Aggressive communication is where you are directly hurtful and critical. It may look like name-calling, yelling, and/or attacking another person’s character. If you call someone “lazy” when you are mad the didn’t wash their dishes, this is an attack on their character.

When you are assertive, you address the behavior which is the concern without disrespecting someone’s innate being and self-worth.

Related: Is it your fault if you’re abused?

Have compassion

As you read this, you may be feeling bad or embarrassed. Please know that it is understandable that you may have been communicating in less effective, or kind, ways with your boyfriend.

Many of us did not learn how to effectively, and kindly, discuss concerns in a relationship growing up. There is no shame in this. The most important thing is that you are here and working towards healthier communication.

As Maya Angelou says, “Do the best you can until you know better. Then when you know better, do better.”

You may choose to be self-compassionate which means to be understanding, and validating, towards yourself. Consider how, perhaps, ineffective communication was role modeled to you growing up. Then notice that, of course, you have struggled to communicate effectively with your boyfriend thus far.

You may also choose to have compassion towards your boyfriend. He also didn’t have perfect communication role models growing up as there is no perfect person.

Related: What is self-compassion?

There is no perfect relationship

Compassion reminds us there is no perfect person. We will all make mistakes throughout our lives. Given this, there is no perfect relationship as a relationship is made up of two imperfect people trying to navigate life, which is often complex, together.

Therefore, no matter who you choose as a partner, there will be inevitably arguments and misunderstandings in the relationship. When I was training to be a couple’s therapist, I first heard, “pick a partner, pick a set of problems.”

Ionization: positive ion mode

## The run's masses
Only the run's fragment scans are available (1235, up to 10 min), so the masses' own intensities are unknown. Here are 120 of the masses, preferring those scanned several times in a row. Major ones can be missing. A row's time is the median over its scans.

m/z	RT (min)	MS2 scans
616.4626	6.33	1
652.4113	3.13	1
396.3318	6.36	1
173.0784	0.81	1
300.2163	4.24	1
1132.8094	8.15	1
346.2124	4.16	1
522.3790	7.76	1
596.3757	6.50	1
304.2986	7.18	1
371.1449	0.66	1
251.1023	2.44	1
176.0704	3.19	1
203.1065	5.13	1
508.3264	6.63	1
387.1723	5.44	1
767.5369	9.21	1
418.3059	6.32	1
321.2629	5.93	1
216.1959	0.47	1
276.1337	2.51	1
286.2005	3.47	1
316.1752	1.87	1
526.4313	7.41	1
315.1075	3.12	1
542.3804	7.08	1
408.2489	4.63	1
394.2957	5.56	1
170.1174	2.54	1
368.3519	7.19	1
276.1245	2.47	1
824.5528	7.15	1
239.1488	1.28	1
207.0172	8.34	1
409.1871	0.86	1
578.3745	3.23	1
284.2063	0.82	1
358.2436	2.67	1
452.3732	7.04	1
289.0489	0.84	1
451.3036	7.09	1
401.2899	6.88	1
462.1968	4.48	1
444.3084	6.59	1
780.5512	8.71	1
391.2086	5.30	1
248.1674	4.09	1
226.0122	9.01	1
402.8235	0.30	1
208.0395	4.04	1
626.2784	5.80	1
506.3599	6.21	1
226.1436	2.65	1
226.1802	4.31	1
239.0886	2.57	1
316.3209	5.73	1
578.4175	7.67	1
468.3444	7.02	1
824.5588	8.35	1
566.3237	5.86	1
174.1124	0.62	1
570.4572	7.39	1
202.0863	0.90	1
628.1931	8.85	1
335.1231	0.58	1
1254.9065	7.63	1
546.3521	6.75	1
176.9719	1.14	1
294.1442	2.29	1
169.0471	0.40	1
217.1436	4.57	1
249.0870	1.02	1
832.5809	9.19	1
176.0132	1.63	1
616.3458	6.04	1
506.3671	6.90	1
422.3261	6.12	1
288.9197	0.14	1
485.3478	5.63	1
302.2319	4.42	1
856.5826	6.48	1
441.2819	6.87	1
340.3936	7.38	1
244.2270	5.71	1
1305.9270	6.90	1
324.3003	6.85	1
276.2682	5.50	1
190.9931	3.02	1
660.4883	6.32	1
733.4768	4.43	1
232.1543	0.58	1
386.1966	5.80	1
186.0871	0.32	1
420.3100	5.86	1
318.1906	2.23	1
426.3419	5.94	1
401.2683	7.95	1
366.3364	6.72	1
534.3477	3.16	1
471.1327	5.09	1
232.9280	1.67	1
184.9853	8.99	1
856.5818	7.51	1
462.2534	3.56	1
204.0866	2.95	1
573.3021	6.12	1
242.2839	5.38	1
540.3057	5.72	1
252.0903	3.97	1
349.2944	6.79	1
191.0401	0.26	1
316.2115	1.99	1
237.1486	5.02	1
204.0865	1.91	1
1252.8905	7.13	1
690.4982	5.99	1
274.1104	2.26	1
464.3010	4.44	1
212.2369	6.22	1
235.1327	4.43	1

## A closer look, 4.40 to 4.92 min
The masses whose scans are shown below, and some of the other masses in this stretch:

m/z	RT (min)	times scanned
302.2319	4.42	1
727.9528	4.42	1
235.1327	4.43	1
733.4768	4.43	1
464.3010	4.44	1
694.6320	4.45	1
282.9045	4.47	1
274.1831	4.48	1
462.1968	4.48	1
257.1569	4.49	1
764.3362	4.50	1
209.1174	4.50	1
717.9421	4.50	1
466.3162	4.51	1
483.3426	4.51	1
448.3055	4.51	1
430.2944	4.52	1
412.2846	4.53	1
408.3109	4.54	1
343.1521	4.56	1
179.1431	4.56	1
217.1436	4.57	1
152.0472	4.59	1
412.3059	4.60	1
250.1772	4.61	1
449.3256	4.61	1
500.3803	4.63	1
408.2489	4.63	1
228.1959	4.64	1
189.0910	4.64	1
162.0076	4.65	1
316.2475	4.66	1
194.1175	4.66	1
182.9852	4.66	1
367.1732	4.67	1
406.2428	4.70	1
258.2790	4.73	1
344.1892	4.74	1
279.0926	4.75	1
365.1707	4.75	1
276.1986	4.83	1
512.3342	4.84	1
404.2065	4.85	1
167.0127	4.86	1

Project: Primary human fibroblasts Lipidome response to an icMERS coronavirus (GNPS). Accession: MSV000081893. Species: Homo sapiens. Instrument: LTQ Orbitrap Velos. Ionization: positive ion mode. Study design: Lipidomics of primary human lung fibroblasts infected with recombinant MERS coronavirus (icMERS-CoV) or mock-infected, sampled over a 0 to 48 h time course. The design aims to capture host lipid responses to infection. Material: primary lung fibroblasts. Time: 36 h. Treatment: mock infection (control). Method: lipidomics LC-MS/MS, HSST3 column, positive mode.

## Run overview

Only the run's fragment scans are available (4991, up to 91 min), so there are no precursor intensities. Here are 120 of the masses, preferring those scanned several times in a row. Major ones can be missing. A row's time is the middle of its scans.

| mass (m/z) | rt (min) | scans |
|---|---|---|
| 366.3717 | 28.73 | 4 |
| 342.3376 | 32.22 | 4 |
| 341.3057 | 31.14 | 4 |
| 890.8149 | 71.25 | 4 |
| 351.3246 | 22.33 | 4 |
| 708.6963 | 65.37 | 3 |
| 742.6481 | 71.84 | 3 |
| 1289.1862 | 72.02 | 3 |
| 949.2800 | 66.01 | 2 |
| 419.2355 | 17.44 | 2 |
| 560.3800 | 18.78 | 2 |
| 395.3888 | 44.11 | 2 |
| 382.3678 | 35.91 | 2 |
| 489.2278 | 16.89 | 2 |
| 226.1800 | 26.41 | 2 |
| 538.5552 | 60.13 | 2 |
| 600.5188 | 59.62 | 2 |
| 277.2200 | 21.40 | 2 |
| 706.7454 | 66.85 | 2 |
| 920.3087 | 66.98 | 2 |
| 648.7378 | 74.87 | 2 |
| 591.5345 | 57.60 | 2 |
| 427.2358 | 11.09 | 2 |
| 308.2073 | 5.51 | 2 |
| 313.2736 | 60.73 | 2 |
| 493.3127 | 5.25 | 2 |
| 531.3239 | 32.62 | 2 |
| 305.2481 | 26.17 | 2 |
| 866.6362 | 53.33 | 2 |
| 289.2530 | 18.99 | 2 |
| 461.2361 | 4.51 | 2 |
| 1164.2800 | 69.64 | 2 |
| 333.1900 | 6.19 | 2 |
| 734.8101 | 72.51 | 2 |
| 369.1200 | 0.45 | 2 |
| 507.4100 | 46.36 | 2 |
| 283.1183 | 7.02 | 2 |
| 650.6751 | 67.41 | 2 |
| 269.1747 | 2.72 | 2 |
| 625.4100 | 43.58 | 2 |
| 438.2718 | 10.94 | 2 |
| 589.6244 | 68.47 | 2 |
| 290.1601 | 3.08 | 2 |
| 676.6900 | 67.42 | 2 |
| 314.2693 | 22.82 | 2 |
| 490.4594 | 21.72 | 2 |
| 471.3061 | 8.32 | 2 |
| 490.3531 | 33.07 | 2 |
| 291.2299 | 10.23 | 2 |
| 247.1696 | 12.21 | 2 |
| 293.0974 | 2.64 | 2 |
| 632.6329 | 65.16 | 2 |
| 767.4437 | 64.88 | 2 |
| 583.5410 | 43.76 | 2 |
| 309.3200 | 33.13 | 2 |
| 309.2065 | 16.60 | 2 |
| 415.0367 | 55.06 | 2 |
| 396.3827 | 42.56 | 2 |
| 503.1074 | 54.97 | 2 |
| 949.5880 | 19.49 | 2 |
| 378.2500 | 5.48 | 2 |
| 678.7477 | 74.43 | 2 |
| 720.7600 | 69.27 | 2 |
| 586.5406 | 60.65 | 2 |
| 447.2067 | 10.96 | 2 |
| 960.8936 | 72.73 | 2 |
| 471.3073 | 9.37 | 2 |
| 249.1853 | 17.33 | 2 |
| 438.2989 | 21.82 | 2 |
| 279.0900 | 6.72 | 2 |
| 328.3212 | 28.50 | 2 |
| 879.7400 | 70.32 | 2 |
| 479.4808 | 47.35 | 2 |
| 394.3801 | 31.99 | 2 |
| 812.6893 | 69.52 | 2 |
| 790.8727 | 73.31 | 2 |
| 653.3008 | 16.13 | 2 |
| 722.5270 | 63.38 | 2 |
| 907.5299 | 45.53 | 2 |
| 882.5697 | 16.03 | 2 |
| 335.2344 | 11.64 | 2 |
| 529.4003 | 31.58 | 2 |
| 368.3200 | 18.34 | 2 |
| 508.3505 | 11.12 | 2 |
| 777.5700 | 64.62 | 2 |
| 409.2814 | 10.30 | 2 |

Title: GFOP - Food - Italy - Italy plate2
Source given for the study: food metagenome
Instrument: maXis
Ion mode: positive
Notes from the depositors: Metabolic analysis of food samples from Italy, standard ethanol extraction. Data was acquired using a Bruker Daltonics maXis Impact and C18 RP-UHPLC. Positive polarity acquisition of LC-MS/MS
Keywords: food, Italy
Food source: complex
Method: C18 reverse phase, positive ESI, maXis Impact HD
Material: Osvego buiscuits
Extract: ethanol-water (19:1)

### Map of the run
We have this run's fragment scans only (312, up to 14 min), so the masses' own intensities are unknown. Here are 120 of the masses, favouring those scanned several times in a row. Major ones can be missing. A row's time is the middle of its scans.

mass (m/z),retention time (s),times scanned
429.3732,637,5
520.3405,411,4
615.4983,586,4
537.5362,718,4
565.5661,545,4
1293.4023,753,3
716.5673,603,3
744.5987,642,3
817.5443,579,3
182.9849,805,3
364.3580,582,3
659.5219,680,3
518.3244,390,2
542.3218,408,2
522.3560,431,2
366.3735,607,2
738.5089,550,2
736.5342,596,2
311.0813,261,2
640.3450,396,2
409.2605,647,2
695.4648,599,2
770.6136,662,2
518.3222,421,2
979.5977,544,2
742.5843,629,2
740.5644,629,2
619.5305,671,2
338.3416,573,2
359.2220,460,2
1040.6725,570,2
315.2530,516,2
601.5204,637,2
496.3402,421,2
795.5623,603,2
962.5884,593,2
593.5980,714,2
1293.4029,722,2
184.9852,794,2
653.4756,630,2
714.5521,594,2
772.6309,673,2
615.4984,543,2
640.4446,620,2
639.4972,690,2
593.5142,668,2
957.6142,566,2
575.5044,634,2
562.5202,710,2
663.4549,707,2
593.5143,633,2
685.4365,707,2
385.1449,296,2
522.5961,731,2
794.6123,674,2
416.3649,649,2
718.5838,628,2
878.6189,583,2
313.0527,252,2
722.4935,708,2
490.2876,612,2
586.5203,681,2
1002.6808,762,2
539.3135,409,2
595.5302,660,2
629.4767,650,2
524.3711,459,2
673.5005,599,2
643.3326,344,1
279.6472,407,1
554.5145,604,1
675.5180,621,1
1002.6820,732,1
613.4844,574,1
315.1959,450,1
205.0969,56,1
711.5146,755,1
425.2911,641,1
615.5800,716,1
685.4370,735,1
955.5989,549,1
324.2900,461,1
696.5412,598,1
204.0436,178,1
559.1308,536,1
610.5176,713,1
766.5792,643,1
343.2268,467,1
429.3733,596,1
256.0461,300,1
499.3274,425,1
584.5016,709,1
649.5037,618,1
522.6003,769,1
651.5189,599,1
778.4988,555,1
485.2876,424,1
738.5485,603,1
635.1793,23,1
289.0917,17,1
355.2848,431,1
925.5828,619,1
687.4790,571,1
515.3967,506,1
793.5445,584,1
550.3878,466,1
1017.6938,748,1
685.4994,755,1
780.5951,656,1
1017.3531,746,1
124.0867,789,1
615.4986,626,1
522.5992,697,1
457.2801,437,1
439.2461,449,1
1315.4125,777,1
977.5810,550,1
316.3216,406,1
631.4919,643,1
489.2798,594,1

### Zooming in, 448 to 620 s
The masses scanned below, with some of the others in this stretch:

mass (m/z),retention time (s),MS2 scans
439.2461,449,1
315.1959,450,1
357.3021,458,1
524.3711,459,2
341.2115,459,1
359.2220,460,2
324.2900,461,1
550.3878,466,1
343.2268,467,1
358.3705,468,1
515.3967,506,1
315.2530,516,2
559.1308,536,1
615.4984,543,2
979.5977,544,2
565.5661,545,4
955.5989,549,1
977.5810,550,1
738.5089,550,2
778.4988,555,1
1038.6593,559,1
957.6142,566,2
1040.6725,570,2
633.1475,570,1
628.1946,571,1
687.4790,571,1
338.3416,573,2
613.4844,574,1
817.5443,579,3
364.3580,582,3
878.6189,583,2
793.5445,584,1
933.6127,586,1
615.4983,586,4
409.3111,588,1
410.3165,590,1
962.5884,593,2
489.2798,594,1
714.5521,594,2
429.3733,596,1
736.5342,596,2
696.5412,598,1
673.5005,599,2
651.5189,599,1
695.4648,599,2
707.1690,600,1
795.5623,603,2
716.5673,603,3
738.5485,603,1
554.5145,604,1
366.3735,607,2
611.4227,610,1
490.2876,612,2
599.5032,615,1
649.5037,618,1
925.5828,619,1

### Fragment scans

This means that all relationships have unsolvable problems. These are issues that, no matter what, a couple will never agree on. Most relationship problems are unsolvable – research finds 69% of the issues in any romantic relationship are unsolvable!

This means couples needs to get good at discussing issues effectively.

Figuring out your needs and boundaries

If you feel emotionally safe in your relationship, the fact you are fighting so much with your boyfriend sounds solvable. You just need better assertive communication skills it seems.

With assertive communication, you want to address your feelings, needs, and/or boundaries in a clear, kind manner. Therefore, it’s essential to consider what is truly bothering you when you feel angry towards your boyfriend. You want to do this, ideally, before you talk to him.

Anger is always a sign of an unmet need or limit. If you feel angry, for example, when your boyfriend runs late, this is a sign your boundary is that you need to leave on time for events.

The fighting also began, you say, when you moved in together, so it makes me curious if you have needs, or limits, around sharing a house. These include the division of chores, how clean the house is kept, and how you spend free time together.

Related: How to set healthy boundaries in a relationship

What to literally say

You may have multiple concerns. This is to be expected as you are fighting a lot but to be effective you want to pick one problem at a time to discuss. Otherwise, when we kitchen sink our concerns, it makes the other person defensive. It also does not allow us to effectively solve the issues as it’s too much information all at once.

To be assertive, notice a need, or limit you have. Then you can use one of my favorite Dialectical Behavior Therapy (DBT) skills called, DEAR MAN. This skill provides you a literal script once you know what you need.

First, you want to Describe the facts of the situation. Then you want to Express your feelings (not thoughts) about the situation. You will then Assert your need or boundary. Finally, you positively Reinforce the other person meeting your needs if possible. You basically tell them what they get if they give to you.